On foot of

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Psy577

Senior Member
Italian
Hi there!

Here is a quick one. Is 'on foot of' a synonym for 'on the basis of'?

Example (talking about company reward systems):

Each point earned (by employees) determined a base-pay increase on foot of a certain coefficient.

Does it sound 'reasonable' in English?
Cheers,
RAf
 
  • Psy577

    Senior Member
    Italian
    Uhm............

    Thanks Loob,
    yet I'm sure I read it somewhere (some academic sources).

    Does it exist at all then!?
     

    Loob

    Senior Member
    English UK
    The phrase "on foot of" is not meaningful in this context sentence.
    It means following, as a consequence of, after.
    For examples, see in context.
    Gosh, panj, I've never come across that use of "on foot of". I see that most (all?) of the examples are from Irish sources: perhaps that will explain why:(
     

    cuchuflete

    Senior Member
    EEUU-inglés
    Gosh, panj, I've never come across that use of "on foot of". I see that most (all?) of the examples are from Irish sources: perhaps that will explain why:(
    Ditto. I've never tripped on it in AE, nor seen it in any English until I looked at panj's links. I would have thought, wrongly, that it was a translation from Italian or Spanish.


    ______________________
    "The two most engaging powers of an author, are, to make new things familiar, and familiar things new." –Dr. Samuel Johnson
     

    panjandrum

    Lapsed Moderator
    English-Ireland (top end)
    Good gracious!
    I didn't notice that at all at all, but you're right, bejabers :)
    It seems entirely natural to me.

    That explains why I couldn't find it in any of the usual sources.
     

    Psy577

    Senior Member
    Italian
    :) I'm glad some light was shed about this...
    And yeah, as I said, I 'tripped on it' in some academic sources... at Dublin City University! So I guess it makes sense in the end!

    Thanks guys, I wont forget about the meaning of this expression from now on! :)
     

    Pedro y La Torre

    Senior Member
    English (Ireland)
    On foot of definitely works in Irish English. I hear (and use it) all the time. I'm pretty surprised to learn that it's not used elsewhere. "On foot of a (bench) warrant" is one instance where it's always employed. Perhaps it's something specific to the Irish legal system and has spread into other areas of life, or it might be another instance of a locution falling out of fashion in England but remaining current here.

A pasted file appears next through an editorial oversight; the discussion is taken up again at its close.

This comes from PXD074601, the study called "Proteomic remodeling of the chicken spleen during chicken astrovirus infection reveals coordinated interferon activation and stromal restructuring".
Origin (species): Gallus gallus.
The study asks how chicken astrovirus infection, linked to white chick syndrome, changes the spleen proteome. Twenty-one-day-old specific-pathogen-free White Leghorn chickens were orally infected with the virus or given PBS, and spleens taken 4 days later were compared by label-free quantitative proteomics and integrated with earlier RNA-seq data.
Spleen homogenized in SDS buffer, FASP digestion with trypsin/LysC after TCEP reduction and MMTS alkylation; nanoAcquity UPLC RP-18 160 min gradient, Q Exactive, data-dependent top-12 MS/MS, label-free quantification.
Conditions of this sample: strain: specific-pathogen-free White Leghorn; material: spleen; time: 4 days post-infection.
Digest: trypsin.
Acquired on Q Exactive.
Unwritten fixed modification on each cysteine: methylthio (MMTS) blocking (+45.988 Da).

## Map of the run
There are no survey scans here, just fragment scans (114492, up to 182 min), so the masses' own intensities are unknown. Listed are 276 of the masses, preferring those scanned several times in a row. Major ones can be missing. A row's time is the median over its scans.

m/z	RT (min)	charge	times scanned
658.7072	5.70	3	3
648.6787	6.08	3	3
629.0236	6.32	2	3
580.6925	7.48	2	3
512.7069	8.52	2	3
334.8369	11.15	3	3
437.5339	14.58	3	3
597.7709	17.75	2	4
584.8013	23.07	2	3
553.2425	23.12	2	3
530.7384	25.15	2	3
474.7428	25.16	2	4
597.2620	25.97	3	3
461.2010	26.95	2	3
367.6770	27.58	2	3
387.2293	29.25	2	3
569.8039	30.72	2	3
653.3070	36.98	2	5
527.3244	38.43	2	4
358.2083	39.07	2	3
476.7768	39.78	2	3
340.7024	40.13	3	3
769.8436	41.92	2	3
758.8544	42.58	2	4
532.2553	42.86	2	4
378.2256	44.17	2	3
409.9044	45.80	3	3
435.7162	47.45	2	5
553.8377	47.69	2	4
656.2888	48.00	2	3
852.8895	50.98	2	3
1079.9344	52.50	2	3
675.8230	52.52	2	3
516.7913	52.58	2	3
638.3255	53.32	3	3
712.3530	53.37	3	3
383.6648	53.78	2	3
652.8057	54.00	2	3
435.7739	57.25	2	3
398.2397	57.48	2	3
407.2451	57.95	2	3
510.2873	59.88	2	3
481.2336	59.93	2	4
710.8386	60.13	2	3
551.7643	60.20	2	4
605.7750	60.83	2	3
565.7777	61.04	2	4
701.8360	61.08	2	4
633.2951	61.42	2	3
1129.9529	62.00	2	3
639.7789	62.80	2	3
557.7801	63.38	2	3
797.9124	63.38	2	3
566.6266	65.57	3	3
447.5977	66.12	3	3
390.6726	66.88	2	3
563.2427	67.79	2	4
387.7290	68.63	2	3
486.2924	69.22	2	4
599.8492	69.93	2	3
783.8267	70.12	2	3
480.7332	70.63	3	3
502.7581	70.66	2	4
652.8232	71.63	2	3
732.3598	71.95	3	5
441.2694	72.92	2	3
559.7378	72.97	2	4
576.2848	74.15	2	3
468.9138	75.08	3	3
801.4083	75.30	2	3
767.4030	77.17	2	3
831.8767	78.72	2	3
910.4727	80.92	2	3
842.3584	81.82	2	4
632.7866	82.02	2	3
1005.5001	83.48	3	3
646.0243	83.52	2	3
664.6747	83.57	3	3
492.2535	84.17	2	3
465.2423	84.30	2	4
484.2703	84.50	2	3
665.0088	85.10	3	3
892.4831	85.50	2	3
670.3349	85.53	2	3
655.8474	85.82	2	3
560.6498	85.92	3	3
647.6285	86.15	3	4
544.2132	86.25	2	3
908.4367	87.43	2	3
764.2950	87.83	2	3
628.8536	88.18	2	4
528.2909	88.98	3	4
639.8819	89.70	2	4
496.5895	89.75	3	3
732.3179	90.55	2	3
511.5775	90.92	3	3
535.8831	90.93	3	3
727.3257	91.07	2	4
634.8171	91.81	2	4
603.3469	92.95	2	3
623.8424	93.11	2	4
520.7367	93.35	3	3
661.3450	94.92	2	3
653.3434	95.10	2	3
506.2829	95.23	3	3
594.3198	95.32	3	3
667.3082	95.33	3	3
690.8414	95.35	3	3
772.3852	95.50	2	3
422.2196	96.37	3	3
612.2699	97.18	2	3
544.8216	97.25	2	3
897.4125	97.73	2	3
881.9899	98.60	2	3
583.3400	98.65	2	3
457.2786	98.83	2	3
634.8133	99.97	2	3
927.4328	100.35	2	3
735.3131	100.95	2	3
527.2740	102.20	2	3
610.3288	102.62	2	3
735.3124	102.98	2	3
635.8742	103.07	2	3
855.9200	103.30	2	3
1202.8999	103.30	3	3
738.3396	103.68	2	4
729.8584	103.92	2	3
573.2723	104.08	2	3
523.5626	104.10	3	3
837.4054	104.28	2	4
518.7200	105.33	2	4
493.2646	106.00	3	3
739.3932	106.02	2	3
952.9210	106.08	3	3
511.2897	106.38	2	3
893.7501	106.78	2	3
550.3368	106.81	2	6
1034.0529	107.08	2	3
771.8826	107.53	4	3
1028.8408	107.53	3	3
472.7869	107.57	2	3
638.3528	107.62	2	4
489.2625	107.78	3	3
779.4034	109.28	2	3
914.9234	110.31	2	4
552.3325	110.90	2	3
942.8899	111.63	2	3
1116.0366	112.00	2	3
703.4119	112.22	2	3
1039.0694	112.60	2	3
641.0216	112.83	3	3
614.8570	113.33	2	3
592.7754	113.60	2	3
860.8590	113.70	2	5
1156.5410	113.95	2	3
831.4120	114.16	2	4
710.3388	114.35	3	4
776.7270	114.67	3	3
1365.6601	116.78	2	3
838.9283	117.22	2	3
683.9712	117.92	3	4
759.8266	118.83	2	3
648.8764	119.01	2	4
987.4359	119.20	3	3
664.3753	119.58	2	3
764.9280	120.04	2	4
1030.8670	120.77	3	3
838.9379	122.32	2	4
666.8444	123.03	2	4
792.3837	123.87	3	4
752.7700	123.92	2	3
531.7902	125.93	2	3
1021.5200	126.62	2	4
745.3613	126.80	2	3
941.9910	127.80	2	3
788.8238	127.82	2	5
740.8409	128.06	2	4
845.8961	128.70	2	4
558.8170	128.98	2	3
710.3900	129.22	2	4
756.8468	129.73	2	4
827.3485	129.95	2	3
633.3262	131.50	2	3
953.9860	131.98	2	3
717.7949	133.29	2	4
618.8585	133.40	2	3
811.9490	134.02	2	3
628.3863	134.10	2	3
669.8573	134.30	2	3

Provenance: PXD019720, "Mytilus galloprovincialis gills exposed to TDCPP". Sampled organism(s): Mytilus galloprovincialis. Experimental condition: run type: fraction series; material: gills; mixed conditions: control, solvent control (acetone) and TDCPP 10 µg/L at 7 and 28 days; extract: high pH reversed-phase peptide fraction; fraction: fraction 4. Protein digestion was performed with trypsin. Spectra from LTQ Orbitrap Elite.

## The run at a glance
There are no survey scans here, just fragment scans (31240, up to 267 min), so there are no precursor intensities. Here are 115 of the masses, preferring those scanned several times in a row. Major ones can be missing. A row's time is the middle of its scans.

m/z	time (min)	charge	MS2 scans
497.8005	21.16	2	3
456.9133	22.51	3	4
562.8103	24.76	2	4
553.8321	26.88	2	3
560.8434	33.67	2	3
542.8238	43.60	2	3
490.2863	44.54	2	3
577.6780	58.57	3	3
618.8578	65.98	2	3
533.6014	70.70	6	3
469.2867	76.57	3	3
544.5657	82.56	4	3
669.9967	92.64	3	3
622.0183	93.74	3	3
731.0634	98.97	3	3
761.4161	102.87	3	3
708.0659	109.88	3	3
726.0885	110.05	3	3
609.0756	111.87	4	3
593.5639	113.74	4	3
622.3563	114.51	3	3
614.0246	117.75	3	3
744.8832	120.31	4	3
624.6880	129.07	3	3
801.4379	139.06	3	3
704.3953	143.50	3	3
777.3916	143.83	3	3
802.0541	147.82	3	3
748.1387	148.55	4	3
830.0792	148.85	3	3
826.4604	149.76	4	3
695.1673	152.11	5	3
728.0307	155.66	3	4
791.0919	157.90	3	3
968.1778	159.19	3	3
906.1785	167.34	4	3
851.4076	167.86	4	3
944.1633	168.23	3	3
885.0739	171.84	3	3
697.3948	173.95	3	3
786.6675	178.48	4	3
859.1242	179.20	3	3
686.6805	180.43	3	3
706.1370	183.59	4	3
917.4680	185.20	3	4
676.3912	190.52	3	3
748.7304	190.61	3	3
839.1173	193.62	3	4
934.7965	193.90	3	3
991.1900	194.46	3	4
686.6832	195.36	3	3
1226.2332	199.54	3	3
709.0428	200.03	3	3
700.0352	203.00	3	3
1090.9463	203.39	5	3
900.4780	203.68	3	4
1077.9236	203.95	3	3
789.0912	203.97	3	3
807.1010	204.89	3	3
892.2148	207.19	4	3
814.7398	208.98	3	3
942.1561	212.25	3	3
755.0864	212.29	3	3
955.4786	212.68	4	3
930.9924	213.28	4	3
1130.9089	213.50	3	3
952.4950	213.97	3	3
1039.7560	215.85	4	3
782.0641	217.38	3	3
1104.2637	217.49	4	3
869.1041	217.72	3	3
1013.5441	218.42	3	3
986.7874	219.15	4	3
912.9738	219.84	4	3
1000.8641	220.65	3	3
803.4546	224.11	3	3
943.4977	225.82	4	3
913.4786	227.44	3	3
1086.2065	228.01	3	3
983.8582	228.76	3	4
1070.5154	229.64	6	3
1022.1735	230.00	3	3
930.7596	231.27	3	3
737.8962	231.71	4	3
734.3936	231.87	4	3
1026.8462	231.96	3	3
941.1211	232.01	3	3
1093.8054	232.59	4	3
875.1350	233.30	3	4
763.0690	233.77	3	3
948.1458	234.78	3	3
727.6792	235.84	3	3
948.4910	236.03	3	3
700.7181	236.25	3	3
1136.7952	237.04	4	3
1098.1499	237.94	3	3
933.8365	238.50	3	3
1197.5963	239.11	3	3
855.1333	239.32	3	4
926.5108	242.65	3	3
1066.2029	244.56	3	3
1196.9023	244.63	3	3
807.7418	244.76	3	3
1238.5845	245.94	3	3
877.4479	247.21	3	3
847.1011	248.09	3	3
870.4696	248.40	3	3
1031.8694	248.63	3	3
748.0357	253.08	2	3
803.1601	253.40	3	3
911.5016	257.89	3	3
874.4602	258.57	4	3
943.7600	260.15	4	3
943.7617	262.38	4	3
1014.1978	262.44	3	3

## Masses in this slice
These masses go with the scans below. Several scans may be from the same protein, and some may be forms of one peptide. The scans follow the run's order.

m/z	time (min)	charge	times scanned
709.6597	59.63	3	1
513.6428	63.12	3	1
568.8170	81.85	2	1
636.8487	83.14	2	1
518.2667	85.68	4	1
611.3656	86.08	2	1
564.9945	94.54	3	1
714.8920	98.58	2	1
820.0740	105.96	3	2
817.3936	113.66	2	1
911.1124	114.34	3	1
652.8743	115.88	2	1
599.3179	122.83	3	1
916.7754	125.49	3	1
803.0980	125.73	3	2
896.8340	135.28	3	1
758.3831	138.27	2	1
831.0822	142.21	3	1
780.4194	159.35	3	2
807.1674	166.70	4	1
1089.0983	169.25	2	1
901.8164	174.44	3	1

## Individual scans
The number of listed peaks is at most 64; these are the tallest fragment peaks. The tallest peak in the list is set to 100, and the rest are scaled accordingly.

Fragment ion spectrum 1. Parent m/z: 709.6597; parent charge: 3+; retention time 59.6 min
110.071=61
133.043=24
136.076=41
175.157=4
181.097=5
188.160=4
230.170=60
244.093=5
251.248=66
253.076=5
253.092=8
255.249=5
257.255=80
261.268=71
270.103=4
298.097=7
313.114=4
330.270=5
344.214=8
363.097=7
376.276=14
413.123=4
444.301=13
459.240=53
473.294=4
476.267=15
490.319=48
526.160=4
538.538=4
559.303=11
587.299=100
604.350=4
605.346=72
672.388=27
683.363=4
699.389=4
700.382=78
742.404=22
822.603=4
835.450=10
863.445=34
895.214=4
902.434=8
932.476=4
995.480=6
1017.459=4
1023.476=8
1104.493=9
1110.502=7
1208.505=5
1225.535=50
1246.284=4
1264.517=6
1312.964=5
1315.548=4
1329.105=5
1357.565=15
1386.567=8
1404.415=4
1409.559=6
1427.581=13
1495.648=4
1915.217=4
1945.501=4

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    BDwolfhound

    New Member
    English-Ireland, Britain and USA
    On foot of definitely works in Irish English. I hear (and use it) all the time. I'm pretty surprised to learn that it's not used elsewhere. "On foot of a (bench) warrant" is one instance where it's always employed. Perhaps it's something specific to the Irish legal system and has spread into other areas of life, or it might be another instance of a locution falling out of fashion in England but remaining current here.
     

    BDwolfhound

    New Member
    English-Ireland, Britain and USA
    I would have to agree with Pedro y La Torre. "On foot of" may be an archaism, but is certainly still in use. My recollection is that it is commonly but not exclusively found in a legal context of some sort and means something like "pursuant to' or "in conformity with". The precise interpretation like so much of language is context-dependent. Alas, I have no idea of the etymology.
     

    BDwolfhound

    New Member
    English-Ireland, Britain and USA
    Thanks to Panjandrum (Grand, of course!) for his kind words. I was curious that "on foot of" seems to be described as Irish, so I hauled out the OED and found some hints, one being that it relates to what is written at the end or foot of a document, and the more convincing one relating to "footing" as "the footing, basis, understanding, totality of conditions or arrangements on which a matter is established", which jibes with what Psy577 said in the beginning.

    The OED adds the little note "obs", and indeed we no longer use footing in that sense. It now seems to be limited to the foundations of buildings or other structures. However, it is not surprising that the usage should have persisted in legal matters, where we still find Latin and Medieval French expressions. I will consult some English lawyers of my acquaintance to see if the phrase still survives in Britain or the colonies.